Jim Morrison described the early stages reasonably well, but I don't think he ever did it for long enough that it became second nature. Jim was gregarious. For somebody as charismatic as that it must be relatively easy. Or maybe not.

After the first thirty years or so, being alone can be very pleasant. You find things to occupy your time, and then you realize that you love those things and you're very good at some of them, and that you really don't like people very much at all. For me at this point, having a "social life" would be a hardship. I don't have the time.

You begin to realize that you don't need people in constant high dosages: They're not just unpleasant, they're unnecessary. You can live without them for the most part. It's an ugly fact that you can't ever be perfectly sufficient unto yourself, but the good news is that you can get a lot closer than most of us realize. You can shed that "need" you think you have for other people.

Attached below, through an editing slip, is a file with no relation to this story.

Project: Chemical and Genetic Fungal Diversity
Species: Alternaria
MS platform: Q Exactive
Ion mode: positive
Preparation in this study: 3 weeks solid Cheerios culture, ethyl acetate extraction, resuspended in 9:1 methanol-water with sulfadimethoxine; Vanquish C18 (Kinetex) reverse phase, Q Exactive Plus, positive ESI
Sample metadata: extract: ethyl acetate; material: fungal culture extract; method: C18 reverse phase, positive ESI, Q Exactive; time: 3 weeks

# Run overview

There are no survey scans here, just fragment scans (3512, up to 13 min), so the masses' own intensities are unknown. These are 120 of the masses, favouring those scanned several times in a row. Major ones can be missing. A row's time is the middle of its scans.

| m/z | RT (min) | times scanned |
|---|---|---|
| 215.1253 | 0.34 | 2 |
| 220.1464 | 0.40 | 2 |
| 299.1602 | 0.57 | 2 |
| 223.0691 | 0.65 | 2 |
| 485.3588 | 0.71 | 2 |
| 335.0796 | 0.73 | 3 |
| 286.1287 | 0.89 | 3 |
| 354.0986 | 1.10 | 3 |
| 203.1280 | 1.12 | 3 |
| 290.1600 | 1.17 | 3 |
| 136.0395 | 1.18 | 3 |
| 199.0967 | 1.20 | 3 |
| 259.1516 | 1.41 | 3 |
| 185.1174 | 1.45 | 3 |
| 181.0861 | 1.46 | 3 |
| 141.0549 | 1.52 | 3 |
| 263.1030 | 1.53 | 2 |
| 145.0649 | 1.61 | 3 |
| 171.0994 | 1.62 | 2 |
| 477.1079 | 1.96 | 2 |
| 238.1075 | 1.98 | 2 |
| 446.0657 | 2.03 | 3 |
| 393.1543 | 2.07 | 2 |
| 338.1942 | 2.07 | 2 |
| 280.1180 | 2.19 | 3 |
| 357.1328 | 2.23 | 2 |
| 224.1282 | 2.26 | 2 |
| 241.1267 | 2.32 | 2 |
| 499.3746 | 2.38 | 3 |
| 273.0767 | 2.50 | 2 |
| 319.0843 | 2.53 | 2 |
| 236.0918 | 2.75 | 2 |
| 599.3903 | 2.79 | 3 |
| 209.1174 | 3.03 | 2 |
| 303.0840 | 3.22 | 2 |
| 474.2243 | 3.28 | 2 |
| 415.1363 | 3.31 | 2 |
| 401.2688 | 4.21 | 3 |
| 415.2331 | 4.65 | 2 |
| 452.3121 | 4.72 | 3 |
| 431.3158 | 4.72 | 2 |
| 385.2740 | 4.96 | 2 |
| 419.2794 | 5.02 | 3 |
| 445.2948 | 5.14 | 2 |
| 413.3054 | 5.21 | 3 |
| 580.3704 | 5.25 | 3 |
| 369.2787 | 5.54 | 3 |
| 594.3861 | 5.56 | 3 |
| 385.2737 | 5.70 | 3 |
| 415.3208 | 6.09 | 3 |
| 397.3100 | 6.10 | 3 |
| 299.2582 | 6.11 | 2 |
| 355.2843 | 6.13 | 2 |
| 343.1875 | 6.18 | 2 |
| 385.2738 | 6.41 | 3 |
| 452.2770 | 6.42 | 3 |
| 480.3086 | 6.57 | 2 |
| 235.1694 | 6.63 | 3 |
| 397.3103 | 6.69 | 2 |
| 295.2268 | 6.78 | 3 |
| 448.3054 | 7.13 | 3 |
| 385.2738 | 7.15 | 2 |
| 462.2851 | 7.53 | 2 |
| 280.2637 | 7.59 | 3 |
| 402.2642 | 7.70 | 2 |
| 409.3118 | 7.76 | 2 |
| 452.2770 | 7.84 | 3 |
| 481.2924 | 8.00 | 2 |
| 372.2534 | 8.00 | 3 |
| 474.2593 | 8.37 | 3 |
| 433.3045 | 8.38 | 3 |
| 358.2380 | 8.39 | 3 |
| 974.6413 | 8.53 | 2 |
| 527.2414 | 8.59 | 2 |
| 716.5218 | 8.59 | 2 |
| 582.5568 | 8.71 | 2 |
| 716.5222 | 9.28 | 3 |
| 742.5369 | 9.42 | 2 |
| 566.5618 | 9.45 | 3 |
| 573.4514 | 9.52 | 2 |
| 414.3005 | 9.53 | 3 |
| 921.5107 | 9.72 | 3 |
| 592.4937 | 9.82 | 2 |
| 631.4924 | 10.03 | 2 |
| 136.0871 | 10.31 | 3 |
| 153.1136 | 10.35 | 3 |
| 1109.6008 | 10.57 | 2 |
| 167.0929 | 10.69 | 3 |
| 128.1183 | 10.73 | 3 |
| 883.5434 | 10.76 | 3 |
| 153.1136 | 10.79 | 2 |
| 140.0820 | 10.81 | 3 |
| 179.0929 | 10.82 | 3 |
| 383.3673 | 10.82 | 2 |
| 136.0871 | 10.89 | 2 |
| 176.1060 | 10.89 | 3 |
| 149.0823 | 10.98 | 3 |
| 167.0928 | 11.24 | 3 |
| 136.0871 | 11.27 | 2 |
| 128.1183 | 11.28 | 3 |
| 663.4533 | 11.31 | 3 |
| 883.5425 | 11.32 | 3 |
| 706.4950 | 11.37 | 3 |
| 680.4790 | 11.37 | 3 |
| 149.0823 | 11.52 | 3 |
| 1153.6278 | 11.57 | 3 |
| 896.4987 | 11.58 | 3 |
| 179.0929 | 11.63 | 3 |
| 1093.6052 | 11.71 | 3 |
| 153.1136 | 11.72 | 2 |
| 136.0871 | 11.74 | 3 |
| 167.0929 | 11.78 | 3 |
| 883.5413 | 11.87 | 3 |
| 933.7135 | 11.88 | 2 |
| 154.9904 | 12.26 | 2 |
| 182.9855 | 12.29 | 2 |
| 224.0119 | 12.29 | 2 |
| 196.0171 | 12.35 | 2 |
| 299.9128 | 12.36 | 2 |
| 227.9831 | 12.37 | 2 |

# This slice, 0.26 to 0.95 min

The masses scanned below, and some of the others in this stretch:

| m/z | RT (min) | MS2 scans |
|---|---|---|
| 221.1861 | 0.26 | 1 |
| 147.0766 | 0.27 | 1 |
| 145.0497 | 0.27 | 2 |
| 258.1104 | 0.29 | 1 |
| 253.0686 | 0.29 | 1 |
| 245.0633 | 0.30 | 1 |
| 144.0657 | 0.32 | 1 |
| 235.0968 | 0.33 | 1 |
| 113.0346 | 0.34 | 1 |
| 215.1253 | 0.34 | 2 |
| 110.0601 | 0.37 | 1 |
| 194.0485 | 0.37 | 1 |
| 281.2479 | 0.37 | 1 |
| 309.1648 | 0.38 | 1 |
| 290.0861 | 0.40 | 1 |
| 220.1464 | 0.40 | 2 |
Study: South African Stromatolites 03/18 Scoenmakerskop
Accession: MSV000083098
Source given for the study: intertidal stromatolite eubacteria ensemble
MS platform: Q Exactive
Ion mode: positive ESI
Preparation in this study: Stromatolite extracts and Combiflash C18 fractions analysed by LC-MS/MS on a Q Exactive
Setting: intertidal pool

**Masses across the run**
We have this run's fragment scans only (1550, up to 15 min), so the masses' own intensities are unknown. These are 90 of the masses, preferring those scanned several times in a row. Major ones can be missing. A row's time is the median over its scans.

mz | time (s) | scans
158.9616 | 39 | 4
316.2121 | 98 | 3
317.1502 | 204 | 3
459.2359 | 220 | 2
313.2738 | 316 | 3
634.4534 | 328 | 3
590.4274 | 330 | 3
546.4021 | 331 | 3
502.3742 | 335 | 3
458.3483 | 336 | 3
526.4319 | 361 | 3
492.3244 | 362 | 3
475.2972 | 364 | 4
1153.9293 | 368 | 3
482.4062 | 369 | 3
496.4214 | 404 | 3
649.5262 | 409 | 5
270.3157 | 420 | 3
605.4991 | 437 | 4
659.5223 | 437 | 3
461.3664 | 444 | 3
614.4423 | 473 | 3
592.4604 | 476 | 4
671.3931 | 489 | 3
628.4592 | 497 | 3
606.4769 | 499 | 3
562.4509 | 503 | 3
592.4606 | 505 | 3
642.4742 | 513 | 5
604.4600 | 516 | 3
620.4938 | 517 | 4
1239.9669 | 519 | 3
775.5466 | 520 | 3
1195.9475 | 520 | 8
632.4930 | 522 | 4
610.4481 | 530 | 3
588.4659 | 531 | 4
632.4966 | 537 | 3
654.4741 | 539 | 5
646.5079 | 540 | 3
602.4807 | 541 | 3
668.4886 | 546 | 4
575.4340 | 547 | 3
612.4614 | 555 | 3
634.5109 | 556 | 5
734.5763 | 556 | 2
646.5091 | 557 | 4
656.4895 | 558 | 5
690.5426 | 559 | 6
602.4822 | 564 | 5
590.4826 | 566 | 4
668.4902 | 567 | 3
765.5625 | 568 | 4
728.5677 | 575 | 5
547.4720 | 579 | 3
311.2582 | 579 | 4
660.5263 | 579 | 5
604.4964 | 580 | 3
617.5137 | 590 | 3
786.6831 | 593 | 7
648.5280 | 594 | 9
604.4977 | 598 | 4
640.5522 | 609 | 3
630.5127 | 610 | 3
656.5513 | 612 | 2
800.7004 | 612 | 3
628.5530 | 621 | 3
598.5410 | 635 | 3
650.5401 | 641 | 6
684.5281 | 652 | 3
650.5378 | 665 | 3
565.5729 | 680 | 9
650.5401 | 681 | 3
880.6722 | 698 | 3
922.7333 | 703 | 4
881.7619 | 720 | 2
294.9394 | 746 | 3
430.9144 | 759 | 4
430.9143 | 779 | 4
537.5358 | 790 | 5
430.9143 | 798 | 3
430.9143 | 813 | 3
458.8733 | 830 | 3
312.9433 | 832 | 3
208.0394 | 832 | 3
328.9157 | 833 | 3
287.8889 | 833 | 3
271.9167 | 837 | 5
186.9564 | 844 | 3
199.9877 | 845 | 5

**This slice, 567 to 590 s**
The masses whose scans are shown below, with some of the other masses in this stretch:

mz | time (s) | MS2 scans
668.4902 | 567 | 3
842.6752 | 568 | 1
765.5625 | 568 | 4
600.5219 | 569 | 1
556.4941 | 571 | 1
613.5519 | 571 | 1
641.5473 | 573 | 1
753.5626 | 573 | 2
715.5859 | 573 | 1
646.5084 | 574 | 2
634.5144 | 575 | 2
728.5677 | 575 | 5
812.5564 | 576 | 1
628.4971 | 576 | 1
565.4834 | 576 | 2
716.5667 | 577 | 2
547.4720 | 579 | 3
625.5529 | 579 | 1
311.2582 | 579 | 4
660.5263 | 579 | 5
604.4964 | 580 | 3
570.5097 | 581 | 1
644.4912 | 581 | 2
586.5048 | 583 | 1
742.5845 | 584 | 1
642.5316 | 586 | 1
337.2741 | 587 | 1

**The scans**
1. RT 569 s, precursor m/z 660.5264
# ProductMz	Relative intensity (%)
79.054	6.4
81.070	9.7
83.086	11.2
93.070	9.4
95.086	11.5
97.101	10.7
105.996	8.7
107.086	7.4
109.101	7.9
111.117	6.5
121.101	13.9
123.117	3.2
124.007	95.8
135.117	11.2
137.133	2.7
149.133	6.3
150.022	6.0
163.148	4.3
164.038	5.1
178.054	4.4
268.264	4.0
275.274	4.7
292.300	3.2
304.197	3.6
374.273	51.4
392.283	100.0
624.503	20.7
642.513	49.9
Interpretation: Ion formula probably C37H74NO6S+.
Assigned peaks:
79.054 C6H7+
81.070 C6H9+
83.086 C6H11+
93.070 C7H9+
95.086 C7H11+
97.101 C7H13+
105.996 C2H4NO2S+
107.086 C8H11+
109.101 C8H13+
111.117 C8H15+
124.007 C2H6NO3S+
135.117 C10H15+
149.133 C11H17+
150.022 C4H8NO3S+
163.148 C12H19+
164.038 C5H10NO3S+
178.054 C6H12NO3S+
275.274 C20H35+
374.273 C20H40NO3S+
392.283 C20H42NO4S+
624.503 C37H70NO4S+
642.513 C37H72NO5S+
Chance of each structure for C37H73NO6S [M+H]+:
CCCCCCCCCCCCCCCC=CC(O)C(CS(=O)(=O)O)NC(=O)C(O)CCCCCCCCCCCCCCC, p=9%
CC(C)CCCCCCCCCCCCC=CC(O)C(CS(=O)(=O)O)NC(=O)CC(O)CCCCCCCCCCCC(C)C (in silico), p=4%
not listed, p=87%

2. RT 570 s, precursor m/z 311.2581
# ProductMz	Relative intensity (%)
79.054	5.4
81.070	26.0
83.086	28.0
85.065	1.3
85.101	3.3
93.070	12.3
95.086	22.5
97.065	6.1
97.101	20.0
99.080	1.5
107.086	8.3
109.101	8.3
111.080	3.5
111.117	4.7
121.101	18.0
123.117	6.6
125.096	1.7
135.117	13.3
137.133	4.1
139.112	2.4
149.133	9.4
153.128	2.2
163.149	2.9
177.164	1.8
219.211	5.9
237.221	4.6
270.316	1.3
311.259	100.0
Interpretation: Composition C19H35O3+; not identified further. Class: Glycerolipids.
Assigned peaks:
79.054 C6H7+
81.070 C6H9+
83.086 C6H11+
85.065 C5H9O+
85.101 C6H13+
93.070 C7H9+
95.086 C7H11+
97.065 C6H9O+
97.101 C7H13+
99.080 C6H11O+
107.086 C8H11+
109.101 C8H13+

The Internet is great because it allows a certain amount of tightly regulated human interaction, and it filters out most of the annoyances: You don't have to smell them or touch them. You don't have to listen to their voices or maintain eye contact. Manners change: Emails can go unanswered for a few days. You can log in here and neglect entirely to say hello to the noders you sometimes "talk" to. You don't have to pretend to pay attention to people. You can wait to "listen" to them until a time when you actually care. Interaction with people is faded and diffuse enough that it's tolerable.

The nicest part is being able to walk down the street like a tourist from another planet, if that makes any sense. All of those people there are like cardboard cutouts; you won't ever have to talk to them, interact with them, make a good impression on them... You're free.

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